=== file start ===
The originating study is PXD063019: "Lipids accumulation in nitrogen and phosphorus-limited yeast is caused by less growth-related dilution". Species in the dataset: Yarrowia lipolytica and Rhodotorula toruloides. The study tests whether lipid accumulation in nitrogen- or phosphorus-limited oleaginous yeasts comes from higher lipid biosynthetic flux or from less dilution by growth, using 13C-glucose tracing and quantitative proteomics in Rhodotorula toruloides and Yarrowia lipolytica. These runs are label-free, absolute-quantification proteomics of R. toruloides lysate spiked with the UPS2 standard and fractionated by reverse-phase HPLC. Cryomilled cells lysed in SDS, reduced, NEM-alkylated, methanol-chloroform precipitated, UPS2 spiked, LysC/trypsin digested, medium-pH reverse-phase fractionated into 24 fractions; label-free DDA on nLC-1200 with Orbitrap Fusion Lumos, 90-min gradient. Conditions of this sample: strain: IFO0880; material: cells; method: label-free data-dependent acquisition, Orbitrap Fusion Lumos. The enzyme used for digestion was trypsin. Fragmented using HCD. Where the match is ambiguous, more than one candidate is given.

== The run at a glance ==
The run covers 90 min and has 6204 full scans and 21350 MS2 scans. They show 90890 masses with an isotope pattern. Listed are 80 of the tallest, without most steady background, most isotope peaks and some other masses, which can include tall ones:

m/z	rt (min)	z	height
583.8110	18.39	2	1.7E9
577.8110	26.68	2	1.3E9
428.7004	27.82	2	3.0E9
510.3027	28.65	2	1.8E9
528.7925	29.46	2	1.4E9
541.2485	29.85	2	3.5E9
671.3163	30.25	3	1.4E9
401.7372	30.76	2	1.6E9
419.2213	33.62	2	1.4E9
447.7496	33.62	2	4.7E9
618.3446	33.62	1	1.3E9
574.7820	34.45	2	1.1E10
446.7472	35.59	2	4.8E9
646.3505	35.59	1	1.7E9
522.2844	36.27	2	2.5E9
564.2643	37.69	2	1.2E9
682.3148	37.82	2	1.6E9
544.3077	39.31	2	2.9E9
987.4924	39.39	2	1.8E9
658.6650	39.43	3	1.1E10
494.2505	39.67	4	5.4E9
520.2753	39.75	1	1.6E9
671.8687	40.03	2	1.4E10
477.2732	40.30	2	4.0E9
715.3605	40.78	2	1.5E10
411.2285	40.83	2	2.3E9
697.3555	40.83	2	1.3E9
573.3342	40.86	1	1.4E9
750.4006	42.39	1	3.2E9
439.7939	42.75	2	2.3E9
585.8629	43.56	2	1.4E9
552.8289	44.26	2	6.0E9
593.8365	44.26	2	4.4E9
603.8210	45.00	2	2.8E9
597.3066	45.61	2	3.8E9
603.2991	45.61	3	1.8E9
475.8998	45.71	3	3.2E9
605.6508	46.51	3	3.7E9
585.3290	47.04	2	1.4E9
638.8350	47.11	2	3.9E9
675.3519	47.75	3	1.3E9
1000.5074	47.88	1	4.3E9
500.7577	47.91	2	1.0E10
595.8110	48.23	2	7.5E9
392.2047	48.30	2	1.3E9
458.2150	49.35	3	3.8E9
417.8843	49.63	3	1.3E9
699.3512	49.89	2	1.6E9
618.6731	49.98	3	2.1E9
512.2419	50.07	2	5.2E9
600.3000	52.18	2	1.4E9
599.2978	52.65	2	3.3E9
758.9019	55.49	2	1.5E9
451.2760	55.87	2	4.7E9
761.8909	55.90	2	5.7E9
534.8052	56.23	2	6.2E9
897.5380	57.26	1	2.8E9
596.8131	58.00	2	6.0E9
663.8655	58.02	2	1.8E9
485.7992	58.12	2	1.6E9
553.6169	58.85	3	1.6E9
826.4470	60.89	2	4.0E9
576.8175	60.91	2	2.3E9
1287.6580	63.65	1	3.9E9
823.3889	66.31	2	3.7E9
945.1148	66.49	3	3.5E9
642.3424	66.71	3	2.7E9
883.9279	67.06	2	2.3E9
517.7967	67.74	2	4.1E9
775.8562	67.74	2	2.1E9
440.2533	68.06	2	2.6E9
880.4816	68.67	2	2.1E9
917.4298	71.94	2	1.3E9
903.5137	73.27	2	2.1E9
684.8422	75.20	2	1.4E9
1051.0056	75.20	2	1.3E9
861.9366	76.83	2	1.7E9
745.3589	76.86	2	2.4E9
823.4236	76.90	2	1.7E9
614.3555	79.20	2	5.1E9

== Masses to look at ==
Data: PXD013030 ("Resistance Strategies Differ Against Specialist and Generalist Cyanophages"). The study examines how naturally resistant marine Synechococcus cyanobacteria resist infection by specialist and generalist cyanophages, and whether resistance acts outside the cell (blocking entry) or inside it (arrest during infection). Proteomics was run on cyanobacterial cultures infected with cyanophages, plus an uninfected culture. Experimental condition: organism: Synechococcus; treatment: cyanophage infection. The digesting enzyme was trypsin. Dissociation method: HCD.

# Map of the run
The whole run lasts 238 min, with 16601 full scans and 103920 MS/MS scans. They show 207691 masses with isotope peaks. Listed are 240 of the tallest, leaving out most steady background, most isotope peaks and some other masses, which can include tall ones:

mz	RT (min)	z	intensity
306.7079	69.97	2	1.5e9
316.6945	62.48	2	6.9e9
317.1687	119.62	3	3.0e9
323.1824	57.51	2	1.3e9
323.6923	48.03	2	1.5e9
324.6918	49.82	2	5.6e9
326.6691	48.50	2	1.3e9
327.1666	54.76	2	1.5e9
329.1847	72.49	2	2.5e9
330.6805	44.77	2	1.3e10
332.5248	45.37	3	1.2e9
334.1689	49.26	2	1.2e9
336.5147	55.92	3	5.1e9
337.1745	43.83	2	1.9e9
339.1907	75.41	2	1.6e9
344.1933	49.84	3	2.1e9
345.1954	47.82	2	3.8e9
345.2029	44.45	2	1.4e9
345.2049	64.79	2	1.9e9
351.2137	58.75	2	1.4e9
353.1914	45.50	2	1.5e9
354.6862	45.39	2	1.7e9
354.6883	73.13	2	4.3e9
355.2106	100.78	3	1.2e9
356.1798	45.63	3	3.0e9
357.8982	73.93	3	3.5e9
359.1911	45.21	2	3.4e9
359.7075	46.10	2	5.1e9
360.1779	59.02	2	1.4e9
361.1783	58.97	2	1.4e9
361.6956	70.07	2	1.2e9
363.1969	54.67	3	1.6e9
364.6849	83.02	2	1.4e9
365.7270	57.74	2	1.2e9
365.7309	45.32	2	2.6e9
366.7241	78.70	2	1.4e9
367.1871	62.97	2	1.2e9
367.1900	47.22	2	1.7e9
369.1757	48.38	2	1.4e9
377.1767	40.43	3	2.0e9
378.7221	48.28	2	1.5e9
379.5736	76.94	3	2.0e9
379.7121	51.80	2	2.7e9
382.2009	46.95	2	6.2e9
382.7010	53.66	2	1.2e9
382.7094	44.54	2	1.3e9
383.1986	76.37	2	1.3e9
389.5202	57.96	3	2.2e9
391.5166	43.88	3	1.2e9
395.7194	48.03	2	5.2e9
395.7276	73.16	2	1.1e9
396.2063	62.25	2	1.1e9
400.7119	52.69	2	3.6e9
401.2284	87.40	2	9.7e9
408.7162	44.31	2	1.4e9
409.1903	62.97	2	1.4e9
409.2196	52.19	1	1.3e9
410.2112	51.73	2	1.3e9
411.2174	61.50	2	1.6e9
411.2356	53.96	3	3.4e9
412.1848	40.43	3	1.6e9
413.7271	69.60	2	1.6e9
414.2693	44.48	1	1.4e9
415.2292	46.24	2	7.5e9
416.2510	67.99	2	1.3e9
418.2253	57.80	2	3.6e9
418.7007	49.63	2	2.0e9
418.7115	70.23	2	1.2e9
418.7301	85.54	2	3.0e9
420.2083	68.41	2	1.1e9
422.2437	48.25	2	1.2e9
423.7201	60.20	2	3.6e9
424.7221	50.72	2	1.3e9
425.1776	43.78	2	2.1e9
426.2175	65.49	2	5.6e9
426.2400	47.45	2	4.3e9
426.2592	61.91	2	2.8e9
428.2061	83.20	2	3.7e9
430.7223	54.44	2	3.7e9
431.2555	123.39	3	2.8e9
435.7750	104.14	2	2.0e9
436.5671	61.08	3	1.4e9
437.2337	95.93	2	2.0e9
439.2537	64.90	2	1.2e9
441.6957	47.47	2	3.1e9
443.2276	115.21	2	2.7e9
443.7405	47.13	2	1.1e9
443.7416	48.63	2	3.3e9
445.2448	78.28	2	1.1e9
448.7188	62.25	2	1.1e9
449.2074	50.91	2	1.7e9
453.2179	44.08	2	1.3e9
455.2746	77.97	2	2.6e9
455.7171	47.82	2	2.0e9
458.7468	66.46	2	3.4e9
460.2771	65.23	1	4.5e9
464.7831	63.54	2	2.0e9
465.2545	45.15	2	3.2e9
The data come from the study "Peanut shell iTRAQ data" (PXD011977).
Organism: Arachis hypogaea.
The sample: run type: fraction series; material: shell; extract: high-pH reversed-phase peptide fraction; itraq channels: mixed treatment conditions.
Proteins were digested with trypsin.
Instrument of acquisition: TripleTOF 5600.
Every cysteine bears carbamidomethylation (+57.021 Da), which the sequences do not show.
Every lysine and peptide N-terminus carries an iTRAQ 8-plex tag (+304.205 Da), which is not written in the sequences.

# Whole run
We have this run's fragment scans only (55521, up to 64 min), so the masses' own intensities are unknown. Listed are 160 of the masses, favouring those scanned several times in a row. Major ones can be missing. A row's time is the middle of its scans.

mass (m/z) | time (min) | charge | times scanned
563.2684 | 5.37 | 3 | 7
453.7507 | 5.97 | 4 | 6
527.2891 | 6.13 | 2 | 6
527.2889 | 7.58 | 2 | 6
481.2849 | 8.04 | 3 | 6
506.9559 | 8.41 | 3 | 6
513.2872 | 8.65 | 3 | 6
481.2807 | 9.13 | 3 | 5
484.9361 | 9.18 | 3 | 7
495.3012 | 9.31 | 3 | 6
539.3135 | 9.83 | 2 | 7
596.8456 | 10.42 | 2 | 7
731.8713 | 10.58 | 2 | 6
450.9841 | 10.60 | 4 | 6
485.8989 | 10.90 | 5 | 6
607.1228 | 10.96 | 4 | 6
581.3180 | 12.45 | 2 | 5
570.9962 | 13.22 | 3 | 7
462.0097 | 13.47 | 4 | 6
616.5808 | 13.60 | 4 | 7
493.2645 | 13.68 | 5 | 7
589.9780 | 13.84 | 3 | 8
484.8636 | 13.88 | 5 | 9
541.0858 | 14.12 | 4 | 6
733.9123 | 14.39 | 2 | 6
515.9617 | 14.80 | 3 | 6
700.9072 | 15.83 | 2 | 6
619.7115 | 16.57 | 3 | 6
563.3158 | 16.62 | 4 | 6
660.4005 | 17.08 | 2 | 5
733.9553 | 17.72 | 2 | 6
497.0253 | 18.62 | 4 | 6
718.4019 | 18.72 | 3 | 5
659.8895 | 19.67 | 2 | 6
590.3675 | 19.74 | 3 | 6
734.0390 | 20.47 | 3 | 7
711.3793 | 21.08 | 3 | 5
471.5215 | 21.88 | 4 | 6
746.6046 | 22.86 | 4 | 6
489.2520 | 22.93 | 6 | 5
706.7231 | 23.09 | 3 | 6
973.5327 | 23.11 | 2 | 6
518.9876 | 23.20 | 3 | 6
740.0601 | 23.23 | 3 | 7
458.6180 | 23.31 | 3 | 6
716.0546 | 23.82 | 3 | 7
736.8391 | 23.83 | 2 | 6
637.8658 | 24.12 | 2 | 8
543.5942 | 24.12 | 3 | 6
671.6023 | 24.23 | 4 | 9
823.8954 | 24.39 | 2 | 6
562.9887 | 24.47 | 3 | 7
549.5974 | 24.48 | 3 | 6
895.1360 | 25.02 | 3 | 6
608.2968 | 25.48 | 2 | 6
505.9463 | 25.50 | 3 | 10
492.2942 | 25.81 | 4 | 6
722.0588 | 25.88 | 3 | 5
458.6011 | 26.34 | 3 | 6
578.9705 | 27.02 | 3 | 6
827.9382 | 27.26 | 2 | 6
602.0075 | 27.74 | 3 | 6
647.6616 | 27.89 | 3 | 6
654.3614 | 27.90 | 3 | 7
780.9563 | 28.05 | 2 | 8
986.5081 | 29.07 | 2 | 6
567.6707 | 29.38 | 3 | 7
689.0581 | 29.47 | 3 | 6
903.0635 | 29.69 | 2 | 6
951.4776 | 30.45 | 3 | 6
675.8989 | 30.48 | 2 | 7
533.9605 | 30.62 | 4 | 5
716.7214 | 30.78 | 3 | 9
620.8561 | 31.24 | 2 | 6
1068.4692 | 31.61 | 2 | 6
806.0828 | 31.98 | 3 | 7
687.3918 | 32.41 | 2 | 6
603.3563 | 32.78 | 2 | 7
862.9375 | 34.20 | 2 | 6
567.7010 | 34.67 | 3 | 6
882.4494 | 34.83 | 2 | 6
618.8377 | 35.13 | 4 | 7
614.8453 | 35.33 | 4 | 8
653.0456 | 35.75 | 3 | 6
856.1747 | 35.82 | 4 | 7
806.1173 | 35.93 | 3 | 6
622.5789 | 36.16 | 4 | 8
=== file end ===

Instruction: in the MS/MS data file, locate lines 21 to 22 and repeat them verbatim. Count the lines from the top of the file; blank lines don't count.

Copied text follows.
682.3148	37.82	2	1.6E9
544.3077	39.31	2	2.9E9